Top 5 Mistakes to Avoid When Filing For Social Security Benefits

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If you are disabled and cannot work, getting denied from your social security benefits claims can be much devastating. Many times individuals depend on the SSDI benefits to make ends meet in difficult times.

Many consider filing disability applications for the approval of their claims. However, according to studies, almost 68% of them are denied. The fact is that basic errors in the paperwork are among the top mistakes that first-time claimants can make. In addition to that, if the SSA denies your claims, you’ll get a letter in the mail explaining the cause.

Understanding the reason for getting denied can help you correct any potential mistake that can get your appeal denied. It is known that SSDA can take time to get approved, so why to take a risk when mistakes can be avoided for the first time only.

Here are five mistakes in filing disability application that can be avoided

1. Applying for benefits while you are still working

The first thing the SSA looks at when evaluating the disability claim is whether you are employed. Working part-time or earning meager income doesn’t mean actually that you will be denied your SSDI. However, if you are working for full-time or contract work can deny your claims for disparity insurance.

Of course, there is an exception to every rule. The SSA will consider the work of the individual and the circumstances, but they won’t review your application or medical records if you earn too much money to stabilize your financial situation.

2. Applying for claims without your doctor’s approval

If your condition does not allow you to work for more than 12 months of your disability, you can file the disability claims. Your claims are automatically denied if your medical condition is expected to improve in the given months. However, do consider your doctor’s suggestions towards the matter to make sure you can get the approval for your social security disability claims.

3. Expecting the consultative exam doctor to find evidence to prove your disability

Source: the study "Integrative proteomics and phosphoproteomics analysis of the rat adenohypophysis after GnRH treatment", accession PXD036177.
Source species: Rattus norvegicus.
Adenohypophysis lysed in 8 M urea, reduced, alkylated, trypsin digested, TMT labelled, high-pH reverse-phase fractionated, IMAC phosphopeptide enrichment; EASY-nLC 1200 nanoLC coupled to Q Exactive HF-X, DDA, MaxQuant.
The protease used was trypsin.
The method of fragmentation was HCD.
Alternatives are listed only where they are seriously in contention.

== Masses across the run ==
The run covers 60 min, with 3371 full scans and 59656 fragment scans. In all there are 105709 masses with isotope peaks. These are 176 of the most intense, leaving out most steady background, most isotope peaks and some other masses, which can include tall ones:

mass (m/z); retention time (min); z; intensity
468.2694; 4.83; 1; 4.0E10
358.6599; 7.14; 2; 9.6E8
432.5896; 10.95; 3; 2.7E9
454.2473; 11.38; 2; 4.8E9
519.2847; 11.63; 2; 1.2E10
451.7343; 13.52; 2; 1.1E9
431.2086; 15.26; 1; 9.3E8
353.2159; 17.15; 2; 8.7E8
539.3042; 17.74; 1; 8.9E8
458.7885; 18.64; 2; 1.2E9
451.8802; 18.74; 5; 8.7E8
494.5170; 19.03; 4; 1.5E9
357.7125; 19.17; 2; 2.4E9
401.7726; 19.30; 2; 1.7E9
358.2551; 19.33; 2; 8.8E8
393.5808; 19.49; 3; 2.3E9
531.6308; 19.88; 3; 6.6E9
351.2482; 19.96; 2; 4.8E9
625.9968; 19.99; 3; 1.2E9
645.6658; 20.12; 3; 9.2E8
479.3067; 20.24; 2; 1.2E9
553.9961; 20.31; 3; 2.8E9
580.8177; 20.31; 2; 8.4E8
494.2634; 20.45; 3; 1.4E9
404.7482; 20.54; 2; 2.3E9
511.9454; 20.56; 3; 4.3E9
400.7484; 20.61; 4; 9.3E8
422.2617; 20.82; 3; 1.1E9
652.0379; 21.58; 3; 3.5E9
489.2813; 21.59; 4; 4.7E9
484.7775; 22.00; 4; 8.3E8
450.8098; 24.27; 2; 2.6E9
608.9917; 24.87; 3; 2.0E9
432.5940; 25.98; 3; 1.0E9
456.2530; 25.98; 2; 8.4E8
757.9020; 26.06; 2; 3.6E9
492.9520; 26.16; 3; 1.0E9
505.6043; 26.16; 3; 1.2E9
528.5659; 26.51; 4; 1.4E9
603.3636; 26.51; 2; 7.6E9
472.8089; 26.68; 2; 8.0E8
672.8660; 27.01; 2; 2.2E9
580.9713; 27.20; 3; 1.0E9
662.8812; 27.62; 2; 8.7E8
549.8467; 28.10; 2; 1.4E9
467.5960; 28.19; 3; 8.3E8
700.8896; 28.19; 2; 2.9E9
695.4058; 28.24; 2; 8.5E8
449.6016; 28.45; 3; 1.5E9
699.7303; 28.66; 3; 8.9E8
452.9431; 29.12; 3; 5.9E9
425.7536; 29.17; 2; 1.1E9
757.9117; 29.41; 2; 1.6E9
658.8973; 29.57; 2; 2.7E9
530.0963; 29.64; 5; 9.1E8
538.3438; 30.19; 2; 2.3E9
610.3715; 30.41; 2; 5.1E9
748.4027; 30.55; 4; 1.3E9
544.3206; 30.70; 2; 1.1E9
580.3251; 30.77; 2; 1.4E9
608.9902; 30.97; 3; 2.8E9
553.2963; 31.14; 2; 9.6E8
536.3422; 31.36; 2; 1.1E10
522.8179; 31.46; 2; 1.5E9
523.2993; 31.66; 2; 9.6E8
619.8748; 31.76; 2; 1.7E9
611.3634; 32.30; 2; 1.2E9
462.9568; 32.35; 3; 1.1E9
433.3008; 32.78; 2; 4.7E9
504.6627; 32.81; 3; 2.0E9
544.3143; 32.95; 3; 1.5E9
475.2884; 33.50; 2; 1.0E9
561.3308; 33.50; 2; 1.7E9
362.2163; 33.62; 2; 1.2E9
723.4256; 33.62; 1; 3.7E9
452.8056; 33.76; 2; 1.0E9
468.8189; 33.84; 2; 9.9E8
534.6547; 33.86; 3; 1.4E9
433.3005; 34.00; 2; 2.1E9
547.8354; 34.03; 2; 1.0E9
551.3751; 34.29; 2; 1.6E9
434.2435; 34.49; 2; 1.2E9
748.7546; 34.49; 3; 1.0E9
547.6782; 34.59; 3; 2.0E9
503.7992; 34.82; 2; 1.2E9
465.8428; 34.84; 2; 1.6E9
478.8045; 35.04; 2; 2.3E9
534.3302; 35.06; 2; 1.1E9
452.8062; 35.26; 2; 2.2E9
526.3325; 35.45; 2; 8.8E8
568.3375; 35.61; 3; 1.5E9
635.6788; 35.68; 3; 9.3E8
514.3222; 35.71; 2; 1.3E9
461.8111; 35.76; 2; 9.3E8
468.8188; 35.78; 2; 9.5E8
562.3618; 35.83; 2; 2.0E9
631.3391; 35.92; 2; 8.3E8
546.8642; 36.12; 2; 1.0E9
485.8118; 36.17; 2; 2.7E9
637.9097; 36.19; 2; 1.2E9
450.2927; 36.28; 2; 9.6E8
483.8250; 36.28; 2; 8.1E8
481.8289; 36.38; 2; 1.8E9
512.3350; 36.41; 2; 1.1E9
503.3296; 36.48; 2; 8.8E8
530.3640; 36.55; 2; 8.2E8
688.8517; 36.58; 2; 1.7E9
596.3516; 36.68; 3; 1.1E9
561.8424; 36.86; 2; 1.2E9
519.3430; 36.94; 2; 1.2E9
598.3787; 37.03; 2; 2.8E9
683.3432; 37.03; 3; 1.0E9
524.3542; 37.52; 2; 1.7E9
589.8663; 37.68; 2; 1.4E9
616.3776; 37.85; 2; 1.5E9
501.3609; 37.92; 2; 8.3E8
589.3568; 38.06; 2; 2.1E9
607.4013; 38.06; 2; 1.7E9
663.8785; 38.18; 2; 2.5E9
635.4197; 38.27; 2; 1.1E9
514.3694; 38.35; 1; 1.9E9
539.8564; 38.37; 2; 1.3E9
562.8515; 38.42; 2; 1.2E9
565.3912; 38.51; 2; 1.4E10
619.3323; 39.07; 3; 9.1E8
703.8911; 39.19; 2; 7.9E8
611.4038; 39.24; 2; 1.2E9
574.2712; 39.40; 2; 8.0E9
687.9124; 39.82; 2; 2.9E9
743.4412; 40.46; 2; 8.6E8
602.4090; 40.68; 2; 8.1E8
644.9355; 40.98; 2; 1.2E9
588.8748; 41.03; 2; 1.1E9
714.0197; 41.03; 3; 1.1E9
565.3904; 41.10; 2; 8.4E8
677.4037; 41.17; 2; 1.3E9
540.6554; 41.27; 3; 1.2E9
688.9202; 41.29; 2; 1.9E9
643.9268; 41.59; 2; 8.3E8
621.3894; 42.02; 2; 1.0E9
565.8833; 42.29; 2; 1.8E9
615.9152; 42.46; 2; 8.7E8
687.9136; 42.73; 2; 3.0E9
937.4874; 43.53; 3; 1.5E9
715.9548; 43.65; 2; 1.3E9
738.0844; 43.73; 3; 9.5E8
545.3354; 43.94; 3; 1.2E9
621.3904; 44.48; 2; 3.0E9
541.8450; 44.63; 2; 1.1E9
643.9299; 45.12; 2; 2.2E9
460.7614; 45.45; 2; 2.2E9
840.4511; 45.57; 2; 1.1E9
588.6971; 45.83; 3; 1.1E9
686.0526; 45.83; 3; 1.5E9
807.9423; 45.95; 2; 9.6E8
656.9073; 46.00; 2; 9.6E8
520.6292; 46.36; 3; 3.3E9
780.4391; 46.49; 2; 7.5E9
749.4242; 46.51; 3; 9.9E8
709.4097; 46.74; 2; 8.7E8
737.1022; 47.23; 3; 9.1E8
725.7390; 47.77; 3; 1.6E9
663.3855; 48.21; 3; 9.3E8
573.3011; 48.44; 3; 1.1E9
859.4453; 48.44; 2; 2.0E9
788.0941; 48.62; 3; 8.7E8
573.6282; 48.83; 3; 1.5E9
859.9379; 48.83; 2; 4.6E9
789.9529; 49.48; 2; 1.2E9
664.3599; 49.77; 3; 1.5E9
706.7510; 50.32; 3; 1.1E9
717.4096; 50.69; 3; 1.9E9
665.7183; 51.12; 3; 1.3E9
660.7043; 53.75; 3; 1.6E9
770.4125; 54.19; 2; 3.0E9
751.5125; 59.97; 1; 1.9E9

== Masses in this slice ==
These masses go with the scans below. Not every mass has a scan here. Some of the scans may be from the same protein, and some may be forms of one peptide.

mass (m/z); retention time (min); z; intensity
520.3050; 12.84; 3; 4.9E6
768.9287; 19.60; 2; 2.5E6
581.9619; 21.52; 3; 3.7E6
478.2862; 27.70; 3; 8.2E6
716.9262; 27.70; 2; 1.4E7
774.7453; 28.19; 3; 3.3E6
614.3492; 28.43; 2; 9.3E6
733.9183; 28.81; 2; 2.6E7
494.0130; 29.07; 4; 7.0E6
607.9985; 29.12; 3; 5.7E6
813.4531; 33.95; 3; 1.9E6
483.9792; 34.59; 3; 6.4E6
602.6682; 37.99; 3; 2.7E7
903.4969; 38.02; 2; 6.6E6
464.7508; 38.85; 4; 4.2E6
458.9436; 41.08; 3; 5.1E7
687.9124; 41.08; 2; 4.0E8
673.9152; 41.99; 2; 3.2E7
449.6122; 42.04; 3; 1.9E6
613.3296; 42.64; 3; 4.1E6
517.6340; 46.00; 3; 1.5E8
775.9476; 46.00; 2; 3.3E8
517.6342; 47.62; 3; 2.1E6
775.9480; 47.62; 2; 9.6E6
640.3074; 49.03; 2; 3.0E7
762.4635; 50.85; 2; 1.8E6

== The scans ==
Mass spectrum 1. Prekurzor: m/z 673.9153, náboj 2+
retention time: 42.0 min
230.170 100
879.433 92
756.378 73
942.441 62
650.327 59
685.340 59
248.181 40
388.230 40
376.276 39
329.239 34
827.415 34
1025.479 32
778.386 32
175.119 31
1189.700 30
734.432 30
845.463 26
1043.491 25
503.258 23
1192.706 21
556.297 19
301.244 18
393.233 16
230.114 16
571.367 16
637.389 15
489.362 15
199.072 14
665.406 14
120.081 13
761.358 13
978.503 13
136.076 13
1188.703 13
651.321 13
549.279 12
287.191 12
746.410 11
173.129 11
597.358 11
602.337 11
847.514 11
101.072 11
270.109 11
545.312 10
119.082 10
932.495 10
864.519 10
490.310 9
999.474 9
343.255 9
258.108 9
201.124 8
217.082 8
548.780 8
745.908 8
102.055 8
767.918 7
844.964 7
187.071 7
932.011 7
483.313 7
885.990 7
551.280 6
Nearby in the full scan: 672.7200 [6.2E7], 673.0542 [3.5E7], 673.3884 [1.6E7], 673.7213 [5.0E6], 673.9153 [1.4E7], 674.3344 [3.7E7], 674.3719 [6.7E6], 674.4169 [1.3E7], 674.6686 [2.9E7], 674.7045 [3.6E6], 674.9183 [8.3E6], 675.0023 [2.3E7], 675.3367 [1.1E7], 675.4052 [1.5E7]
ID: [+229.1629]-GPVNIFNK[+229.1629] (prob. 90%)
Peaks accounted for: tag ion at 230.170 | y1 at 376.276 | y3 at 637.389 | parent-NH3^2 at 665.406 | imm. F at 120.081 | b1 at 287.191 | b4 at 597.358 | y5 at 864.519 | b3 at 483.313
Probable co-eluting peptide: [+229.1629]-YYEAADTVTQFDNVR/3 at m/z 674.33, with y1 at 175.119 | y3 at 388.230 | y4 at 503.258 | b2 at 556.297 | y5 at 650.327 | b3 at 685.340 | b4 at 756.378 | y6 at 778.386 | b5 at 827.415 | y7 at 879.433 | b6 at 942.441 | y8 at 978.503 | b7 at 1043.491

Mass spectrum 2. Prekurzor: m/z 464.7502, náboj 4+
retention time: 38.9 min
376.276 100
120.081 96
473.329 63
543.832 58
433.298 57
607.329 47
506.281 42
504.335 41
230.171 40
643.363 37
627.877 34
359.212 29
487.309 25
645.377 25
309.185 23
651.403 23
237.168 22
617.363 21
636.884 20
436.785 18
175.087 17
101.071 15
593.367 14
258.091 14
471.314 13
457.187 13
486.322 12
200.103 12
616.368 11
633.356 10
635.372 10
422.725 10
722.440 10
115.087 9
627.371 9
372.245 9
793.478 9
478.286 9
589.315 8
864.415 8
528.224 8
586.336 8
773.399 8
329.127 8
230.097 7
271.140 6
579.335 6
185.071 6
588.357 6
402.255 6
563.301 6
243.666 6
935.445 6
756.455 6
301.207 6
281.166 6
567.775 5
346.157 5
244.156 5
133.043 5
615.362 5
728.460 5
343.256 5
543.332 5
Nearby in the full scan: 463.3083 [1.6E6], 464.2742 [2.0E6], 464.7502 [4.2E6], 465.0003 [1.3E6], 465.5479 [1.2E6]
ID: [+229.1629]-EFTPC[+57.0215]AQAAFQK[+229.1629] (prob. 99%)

Before making a decision, a claim examiner and your physician consult with each other to discuss your medical condition and improvement. These examiners are highly trained according to the SSA and reports for the final decision of your claim. Of course, the examiner and physicians will consider your doctor’s opinion and observations, but they must also provide additional medical evidence to get the approval of the SSA. Most importantly, your doctor must be able to tell how your condition hinders your ability to work proficiently.

4. Missing visits and appointments

Medical treatment or not, you need to get those prescriptions filled by your consultant. If you receive a consultative exam letter, you must confirm your appointment and be there on time. Cooperation is essential to get approval because failing to do so can get your claim denied. One primary reason for getting the appeal denied is not being able to make it to the appointment or not taking the prescribed medicine or following the doctor’s plan. Your credibility of being disabled hangs on your willingness to do as suggested by a medical professional.

5. Not getting a professional for your claim

As said above, filing for social security disability benefits can be overwhelming due to loads of paperwork. Where you can file your application, but getting professional help can be highly useful to successfully get the approval at the very first stage of filing the claim. They can help you to understand the odds, especially if you cannot afford to wait for the appeal. Remember that an experienced attorney can get your claims approved.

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